On this week’s episode of the Full Stack Leader, we are talking to Sharene Lee at TechCrunch Disrupt 2023.
Sharene co-founded Takadao, a community-owned life insurance platform built on blockchain technology. The platform operates as a Decentralized Autonomous Organization (DAO), meaning profits from insurance operations are distributed within the community.
During our conversation, Sharene emphasizes the platform’s focus on aligning interests between the insured and the insurer, in contrast to traditional insurance companies driven by shareholder profit. Additionally, she highlights the potential for blockchain and Web3 technology to revolutionize the insurance industry, giving power back to individuals and enabling mutual insurance initiatives.
We hope you enjoy the episode. You can find even more Full Stack Leader episodes here.
What Takadao does
Ryan: Hello, everyone, and welcome to the TechCrunch 2023 edition of the Full Stack Leader podcast. I’m here with Sharene Lee of Takadao. Great to have you here.
Ryan: Thank you. Awesome. Tell me a little bit about Takadao and what it does.
Sharene: Sure. Takadao is a community-owned life insurance platform built on the blockchain. We’re built as a DAO. And the reason why we say “community-owned” is because the profits that come out of insurance operations are redistributed among the community. We use the blockchain, and we use DAOs for transparency.
We also use cryptocurrencies in order to serve the unbanked globally. And obviously, insurance payouts and stablecoins are a hedge against inflation.
On stability of stablecoins
Ryan: And how stable do you think stablecoins are right now?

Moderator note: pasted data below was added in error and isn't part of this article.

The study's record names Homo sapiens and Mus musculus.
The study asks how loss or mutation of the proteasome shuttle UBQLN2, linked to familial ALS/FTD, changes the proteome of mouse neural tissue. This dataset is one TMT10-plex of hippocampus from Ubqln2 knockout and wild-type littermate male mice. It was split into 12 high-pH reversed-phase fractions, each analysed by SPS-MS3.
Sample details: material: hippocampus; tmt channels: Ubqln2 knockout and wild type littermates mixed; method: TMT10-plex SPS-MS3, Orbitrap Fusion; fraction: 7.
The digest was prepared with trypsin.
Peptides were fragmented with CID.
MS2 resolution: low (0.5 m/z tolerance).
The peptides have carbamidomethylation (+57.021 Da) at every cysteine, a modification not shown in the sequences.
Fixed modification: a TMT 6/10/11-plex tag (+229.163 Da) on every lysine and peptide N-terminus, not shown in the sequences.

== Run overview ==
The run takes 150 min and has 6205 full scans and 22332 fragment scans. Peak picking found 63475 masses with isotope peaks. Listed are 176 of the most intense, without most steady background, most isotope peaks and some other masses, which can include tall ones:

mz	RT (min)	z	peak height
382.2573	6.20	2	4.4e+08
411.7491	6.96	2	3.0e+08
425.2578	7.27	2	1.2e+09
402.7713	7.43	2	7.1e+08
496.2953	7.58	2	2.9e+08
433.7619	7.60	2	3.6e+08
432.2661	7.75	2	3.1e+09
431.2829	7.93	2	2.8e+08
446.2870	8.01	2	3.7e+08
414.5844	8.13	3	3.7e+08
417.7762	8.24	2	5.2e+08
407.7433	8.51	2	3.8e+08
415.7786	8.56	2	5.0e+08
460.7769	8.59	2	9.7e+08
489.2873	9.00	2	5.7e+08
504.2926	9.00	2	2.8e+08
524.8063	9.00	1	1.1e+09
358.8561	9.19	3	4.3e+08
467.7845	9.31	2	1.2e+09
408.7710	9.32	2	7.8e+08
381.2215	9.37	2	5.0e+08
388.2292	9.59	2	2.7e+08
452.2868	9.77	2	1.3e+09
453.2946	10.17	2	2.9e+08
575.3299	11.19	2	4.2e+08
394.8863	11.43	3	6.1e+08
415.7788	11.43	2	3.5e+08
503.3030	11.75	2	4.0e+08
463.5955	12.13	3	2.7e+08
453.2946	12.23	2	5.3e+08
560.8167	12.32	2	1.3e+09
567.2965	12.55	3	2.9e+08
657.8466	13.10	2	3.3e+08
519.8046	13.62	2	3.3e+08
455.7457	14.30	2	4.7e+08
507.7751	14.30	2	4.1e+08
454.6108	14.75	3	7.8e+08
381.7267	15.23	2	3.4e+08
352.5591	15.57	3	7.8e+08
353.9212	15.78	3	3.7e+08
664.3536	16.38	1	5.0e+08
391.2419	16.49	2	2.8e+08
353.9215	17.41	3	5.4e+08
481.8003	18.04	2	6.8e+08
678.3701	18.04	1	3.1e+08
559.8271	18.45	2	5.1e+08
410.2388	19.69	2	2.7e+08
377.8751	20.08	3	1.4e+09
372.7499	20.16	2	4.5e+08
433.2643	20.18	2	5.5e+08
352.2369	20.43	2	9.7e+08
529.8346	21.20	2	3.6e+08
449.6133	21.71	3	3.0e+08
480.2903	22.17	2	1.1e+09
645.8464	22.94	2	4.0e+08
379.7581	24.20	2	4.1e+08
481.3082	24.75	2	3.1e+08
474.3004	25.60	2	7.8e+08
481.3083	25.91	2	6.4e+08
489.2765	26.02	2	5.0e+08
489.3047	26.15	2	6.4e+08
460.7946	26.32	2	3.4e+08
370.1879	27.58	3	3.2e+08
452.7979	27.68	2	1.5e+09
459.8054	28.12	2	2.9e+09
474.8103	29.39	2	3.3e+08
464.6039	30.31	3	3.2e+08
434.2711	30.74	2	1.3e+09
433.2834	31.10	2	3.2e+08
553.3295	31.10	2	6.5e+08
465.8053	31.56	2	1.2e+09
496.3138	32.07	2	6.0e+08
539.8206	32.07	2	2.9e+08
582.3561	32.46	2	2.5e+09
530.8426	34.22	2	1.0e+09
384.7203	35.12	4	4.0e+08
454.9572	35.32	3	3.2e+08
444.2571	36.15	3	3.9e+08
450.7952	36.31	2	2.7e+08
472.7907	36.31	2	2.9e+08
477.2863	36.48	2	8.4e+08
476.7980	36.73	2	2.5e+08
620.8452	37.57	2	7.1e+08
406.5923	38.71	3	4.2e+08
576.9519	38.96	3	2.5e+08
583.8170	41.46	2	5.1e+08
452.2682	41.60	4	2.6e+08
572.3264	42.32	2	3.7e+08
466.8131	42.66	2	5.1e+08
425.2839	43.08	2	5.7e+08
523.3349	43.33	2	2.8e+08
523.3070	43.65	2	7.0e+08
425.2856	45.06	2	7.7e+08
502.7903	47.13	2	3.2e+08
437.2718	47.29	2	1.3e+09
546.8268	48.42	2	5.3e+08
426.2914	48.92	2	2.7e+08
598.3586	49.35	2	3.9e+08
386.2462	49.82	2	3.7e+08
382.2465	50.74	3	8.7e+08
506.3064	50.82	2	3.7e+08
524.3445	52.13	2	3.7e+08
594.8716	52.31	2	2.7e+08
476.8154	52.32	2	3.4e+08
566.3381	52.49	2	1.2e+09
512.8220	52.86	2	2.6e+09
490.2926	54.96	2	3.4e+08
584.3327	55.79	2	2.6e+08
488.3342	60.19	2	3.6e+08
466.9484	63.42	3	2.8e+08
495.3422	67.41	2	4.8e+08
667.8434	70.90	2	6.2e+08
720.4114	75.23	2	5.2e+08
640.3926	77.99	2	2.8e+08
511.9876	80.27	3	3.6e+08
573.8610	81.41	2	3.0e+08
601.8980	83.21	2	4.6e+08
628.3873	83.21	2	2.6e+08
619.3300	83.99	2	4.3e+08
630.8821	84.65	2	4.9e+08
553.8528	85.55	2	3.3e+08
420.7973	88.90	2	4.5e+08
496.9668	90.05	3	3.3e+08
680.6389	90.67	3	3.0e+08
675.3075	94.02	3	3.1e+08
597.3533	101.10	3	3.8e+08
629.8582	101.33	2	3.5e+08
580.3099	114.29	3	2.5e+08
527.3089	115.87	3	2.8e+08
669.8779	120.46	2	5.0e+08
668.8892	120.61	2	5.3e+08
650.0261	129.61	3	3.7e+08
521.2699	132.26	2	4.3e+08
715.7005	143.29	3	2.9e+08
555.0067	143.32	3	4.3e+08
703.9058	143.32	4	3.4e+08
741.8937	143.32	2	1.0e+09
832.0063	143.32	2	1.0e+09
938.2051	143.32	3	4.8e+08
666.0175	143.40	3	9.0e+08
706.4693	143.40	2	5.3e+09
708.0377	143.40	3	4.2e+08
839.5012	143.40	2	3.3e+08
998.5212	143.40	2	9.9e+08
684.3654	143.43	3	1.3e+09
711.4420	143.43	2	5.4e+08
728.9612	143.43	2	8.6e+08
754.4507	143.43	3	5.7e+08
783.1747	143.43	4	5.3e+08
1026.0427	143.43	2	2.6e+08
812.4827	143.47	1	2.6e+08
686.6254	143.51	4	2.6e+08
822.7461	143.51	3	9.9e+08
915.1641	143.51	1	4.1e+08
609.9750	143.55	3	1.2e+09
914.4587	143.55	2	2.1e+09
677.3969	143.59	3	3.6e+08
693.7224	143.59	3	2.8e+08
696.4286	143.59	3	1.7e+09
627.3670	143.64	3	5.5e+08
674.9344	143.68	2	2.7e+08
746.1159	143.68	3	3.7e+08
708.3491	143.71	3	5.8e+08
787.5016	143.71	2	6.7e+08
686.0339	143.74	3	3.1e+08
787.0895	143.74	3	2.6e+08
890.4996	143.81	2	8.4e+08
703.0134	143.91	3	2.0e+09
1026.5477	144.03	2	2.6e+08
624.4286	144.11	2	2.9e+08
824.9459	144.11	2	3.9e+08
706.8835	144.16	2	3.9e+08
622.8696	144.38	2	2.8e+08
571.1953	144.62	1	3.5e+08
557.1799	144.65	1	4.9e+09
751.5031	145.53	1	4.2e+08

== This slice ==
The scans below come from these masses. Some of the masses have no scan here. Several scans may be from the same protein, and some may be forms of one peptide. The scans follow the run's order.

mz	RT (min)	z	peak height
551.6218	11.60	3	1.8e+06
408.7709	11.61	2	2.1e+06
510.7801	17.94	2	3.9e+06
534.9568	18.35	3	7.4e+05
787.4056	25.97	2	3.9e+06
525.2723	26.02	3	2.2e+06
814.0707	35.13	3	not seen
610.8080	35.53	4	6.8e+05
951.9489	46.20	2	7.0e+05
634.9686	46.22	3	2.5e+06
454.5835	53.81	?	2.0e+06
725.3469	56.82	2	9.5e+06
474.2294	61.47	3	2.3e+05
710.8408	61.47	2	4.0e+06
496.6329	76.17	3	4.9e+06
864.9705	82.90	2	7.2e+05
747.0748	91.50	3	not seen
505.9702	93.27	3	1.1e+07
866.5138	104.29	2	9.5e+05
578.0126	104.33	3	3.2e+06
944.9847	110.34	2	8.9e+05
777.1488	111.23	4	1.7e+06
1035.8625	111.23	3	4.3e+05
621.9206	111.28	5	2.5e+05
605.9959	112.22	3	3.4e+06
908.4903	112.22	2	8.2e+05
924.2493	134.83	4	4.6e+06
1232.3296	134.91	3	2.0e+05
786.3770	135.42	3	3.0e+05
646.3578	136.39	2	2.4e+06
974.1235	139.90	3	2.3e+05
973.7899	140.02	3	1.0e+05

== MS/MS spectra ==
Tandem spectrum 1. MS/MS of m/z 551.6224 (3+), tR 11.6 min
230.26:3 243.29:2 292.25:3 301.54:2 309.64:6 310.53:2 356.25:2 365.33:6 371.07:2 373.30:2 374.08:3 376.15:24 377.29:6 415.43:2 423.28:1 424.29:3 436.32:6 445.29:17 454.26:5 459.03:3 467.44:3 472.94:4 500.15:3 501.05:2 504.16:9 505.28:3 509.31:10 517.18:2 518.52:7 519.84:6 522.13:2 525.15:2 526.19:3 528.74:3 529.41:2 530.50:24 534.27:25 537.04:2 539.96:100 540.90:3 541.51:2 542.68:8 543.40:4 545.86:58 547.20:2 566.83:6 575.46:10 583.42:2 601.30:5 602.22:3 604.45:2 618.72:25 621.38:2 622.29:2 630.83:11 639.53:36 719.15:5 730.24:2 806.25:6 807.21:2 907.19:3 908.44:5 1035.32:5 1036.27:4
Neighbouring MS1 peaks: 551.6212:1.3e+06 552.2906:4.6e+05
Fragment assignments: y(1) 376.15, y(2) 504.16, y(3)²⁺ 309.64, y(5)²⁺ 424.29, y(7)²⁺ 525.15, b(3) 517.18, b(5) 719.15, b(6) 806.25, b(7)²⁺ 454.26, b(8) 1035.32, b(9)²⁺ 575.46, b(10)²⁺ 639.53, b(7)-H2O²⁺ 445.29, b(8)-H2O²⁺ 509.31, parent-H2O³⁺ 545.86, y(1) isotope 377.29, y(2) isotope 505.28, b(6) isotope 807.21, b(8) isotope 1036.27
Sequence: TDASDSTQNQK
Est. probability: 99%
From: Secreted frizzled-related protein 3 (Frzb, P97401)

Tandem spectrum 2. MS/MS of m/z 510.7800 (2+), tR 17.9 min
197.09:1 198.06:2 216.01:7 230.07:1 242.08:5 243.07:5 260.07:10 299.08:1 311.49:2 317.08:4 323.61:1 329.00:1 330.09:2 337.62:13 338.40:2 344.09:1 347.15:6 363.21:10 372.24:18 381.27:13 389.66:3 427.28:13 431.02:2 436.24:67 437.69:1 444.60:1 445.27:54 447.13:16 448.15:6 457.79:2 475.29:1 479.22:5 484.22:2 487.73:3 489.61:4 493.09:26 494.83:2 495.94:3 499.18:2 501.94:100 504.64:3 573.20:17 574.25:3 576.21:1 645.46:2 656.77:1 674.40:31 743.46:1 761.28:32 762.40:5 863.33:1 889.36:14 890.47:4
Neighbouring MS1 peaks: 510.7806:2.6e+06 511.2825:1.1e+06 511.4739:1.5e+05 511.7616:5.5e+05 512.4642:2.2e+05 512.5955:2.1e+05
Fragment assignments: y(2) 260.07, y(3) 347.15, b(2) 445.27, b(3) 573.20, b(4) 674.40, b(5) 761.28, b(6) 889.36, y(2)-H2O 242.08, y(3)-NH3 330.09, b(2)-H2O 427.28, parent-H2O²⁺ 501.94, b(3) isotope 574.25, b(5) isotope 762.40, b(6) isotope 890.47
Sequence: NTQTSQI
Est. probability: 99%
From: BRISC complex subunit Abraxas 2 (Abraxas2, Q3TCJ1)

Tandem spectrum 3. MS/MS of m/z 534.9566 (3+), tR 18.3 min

Sharene: I think compared to the alternative, which is, if you look in the developing world, fiat currency that has, you know, in Egypt, it was just declared 40 percent inflation.
If you look at what’s happened in Venezuela, what’s happening today in Argentina, and what’s happening with the French CFA, which is money that’s controlled by an external country, I think, by comparison, stablecoins are way better than what the developing world is using right now. I’m not saying that they should be the de-facto currency, but today, this is the only usable money for much of the developing world.
Putting community interest first
Ryan: Why is the take on life insurance that you guys have different than, let’s say, a State Farm-like kind of big, huge insurance company?
Sharene: Yeah, it’s about interest. It’s about aligning interest. Now, your insurance company is owned by shareholders, and they are there to serve the shareholders. And your interests and the shareholders’ interests are not aligned. In fact, they’re at odds. It’s a zero-sum game.
In order for the insurance company to make money, you have to not get a pay, a claim. In order for you to actually get some benefit out of your insurance policy, you have to get a claim, and that comes out from the bottom line and the balance sheet of the insurance company. So, interests are not aligned. But when you make the community the owner of the insurance company, then your interests are aligned.
Now, this is what we’re trying to do with the platform that we’re creating. We want to have a pure, mutual, cooperative insurance platform where the insured is the insurer as well.
And if the company makes money, I get part of that profit as well.
Shifts in traditional insurance paradigm
Ryan: That’s great. Can you tell me what you think are some exciting new things coming out in the world of insurance tech – besides just what you guys are doing? Like, trends?